Two-year-old Armalie went to the emergency department in her home of Gladstone in May 2021, with fears she had a stomach bug.
Before long, doctors identified a large mass on the right side of her brain, believing it was a blood clot. Soon after discovering the mass, Amarlie started having unexplained seizures and she was immediately flown to Queensland Children’s Hospital in Brisbane.
Upon arrival at Queensland Children’s Hospital, Amarlie underwent a craniotomy – brain surgery in which a bone flap is temporarily removed from the skull to access the brain – to remove the mass.
After surgery, Amarlie was placed on a breathing tube in the Paediatric Intensive Care Unit, while her family waited by her bedside without any clarification as to why this was happening to their little girl.
It’s been a long journey with many tests, but Amarlie recently received an official diagnosis of cellular spindle cell tumour of the right temporal lobe. A spindle cell tumour is a cancerous tumour that develops in the bone or soft tumour.
While the diagnosis isn’t 100% confirmed due to the complexity of the cancer, many other types of tumours have been ruled out.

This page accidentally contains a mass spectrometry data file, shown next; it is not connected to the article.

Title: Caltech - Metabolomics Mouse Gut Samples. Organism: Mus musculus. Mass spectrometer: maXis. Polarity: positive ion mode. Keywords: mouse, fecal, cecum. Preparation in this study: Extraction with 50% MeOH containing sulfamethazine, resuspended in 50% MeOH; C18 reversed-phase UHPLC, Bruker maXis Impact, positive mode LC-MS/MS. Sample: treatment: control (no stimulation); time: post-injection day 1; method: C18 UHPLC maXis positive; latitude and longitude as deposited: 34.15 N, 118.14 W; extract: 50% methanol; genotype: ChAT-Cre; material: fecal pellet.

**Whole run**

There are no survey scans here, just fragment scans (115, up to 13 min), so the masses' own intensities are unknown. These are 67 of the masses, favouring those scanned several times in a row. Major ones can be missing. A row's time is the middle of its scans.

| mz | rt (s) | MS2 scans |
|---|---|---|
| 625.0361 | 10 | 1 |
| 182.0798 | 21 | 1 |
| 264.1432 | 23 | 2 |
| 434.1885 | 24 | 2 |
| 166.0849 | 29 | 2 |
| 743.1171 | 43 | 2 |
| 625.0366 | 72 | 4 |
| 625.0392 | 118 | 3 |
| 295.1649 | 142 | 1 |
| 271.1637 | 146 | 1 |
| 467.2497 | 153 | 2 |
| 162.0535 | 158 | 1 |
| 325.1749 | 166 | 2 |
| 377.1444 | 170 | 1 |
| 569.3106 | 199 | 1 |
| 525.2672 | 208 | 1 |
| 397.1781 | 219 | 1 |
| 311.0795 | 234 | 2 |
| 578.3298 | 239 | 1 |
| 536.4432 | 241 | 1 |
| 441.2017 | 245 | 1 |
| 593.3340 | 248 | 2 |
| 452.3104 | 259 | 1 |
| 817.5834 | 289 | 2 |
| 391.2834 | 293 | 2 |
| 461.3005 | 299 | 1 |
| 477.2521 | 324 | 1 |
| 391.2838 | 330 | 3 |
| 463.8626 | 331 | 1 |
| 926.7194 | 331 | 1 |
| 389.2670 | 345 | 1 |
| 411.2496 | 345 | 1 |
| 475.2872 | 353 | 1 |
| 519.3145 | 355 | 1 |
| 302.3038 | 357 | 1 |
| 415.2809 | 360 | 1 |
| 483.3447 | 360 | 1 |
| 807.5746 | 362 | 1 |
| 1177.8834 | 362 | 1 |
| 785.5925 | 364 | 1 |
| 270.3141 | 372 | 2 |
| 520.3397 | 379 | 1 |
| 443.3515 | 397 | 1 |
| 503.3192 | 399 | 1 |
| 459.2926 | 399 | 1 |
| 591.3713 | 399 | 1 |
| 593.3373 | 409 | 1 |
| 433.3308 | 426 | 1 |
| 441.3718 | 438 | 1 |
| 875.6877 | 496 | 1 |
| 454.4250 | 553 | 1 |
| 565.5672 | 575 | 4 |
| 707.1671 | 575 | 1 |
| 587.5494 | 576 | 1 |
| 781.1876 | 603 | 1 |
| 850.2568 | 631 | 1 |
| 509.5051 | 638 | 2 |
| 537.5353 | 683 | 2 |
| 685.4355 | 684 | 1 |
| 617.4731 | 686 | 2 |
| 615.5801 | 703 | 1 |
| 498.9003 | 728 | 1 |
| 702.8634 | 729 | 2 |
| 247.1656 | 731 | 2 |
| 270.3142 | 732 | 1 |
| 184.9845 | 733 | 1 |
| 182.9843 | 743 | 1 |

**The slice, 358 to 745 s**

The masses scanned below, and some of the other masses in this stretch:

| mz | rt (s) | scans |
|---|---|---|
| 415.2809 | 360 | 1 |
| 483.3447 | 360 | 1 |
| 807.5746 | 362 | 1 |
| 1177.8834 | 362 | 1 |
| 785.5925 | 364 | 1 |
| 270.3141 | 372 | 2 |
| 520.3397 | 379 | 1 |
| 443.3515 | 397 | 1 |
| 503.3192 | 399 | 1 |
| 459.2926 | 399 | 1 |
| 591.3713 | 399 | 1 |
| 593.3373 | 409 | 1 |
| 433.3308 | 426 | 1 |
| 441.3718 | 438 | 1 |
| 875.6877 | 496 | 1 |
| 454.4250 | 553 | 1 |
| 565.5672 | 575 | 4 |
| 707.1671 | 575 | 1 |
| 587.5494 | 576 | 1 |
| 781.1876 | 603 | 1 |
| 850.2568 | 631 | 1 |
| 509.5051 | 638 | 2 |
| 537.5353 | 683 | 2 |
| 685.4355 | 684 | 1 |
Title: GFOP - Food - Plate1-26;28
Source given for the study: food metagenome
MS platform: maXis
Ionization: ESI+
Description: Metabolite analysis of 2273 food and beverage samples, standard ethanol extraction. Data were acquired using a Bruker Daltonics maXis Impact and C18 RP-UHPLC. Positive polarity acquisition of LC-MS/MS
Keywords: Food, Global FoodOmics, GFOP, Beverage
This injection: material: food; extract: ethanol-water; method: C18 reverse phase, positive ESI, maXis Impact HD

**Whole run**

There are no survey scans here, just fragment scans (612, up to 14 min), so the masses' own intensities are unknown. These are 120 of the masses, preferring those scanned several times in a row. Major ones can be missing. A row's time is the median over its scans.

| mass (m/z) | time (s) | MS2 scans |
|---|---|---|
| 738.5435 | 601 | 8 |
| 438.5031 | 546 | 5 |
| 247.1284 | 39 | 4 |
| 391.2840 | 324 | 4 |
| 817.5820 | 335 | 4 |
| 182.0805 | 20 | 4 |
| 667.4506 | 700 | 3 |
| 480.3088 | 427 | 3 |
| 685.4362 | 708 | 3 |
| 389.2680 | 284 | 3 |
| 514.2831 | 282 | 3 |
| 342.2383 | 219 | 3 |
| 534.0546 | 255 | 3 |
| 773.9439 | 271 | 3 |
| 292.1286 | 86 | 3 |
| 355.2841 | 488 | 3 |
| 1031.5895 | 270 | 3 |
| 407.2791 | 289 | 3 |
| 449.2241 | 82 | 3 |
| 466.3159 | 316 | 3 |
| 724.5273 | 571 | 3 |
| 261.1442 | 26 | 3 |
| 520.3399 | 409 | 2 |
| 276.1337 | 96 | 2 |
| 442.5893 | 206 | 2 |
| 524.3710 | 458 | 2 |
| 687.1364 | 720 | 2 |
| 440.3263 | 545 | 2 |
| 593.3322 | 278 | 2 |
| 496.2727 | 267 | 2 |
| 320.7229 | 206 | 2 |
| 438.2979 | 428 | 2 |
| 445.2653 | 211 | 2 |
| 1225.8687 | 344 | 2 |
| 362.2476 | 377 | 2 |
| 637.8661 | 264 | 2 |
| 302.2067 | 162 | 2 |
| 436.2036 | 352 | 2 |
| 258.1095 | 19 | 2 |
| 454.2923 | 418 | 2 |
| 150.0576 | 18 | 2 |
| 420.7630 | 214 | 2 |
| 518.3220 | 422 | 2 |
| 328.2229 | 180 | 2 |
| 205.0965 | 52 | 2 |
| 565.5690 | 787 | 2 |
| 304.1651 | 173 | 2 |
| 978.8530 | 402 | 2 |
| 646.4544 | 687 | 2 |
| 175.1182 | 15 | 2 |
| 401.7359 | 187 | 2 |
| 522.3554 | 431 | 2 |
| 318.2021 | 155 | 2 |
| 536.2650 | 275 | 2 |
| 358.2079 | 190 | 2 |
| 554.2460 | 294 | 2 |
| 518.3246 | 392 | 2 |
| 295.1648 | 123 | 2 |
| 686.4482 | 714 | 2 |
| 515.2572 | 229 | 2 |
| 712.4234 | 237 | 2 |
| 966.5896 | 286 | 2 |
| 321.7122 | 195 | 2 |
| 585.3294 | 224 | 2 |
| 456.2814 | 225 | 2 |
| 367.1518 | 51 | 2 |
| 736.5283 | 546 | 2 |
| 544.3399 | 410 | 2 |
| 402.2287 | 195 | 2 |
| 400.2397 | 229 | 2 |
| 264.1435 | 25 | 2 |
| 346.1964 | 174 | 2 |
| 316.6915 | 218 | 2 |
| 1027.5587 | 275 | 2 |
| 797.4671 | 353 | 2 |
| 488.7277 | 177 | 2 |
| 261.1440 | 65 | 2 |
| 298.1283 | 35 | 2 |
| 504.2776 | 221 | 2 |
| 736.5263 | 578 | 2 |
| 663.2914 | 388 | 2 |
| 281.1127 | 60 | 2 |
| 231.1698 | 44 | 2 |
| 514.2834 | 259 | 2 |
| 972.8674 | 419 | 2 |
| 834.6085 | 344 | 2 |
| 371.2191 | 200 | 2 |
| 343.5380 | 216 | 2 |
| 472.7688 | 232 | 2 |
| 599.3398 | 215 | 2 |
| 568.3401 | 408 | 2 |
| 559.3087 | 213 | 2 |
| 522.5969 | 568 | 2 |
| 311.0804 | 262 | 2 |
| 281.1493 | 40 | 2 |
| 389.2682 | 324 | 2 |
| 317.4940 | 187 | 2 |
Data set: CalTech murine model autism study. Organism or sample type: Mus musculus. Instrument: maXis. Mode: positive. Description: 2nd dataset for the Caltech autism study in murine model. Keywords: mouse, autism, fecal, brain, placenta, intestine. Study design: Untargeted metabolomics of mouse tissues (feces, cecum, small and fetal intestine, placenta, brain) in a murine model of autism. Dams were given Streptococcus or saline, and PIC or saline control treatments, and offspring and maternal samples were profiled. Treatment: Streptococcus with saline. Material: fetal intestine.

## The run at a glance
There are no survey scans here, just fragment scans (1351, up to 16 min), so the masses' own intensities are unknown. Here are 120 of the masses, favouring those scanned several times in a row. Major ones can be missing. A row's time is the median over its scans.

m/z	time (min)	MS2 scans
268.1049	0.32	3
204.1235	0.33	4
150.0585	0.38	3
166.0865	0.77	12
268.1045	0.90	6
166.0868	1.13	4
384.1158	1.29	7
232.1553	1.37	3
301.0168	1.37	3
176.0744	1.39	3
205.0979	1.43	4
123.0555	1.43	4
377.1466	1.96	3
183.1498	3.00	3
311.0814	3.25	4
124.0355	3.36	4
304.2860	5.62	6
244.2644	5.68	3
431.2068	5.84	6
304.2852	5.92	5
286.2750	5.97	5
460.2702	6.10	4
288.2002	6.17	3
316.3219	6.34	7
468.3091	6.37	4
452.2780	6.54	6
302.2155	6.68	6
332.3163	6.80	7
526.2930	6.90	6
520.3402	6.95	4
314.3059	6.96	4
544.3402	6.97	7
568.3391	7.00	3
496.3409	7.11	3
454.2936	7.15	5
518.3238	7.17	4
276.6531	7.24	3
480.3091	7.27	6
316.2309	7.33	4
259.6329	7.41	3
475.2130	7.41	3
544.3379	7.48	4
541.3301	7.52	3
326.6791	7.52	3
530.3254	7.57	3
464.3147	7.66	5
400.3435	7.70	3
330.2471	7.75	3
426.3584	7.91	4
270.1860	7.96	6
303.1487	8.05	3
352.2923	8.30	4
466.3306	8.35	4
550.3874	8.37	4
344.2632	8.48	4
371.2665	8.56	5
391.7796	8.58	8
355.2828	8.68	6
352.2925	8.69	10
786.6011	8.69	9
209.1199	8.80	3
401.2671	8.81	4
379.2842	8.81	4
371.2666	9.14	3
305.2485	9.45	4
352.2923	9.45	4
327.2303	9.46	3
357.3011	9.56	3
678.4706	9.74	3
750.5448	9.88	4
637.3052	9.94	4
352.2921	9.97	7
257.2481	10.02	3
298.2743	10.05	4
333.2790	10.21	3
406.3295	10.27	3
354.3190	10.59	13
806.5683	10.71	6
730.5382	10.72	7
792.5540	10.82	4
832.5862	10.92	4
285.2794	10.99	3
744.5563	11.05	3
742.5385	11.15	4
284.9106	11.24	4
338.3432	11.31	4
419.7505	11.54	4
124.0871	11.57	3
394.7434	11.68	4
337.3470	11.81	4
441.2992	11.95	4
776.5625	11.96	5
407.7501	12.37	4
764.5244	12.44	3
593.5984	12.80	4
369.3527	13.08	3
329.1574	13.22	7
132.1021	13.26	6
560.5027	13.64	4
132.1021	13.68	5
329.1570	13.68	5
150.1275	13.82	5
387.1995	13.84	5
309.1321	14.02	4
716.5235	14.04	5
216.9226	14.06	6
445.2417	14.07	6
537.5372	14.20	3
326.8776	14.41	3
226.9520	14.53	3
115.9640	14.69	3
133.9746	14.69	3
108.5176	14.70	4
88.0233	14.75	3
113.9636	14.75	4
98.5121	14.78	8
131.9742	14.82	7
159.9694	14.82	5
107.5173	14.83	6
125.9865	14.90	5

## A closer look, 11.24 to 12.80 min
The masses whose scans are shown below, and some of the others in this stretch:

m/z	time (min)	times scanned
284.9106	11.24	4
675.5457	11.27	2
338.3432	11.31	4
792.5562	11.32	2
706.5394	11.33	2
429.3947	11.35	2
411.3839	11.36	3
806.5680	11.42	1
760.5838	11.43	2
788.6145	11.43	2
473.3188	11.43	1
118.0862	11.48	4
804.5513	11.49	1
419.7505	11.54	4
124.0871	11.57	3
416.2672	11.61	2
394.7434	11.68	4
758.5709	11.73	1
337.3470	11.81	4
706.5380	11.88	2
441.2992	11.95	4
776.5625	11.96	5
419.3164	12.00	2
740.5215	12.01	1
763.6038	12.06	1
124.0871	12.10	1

We frequently travel to Queensland Children’s Hospital for scans and tests and to see her doctor in the hope he might have answers for us, but at this stage, we believe it is a cellular spindle cell tumour, which is often found in adult brains, not children’s”.
Her tumour is unusual, as it doesn’t appear to have come from brain tissue itself, but from tissue in the same vicinity.
Amarlie’s health troubles have had a huge impact on the family, having to travel from Gladstone to Brisbane every three months for MRIs, which takes a toll on their whole family as well as Amarlie’s baby brother, Rylan. However, the Children’s Hospital Foundation are there to help the family every step of the way.
I am lost for words to explain the impact the Foundation have made on us… having them a part of the journey has helped us all so much”.
Amarlie is currently under frequent surveillance at Queensland Children’s Hospital, as doctors are unsure how the tumour will behave.
Brain cancer claims the life of one Australian child every nine days – more than any other disease. Despite advances in other types of childhood cancer, survival rates for brain cancer have made little progress over the past 30 years. The Children’s Brain Cancer Centre aims to change that. Our goal is to improve the survival and survivorship of children with brain cancer.
We are proud to fund the Children’s Brain Cancer Centre and your support helps our mission for a future without brain cancer.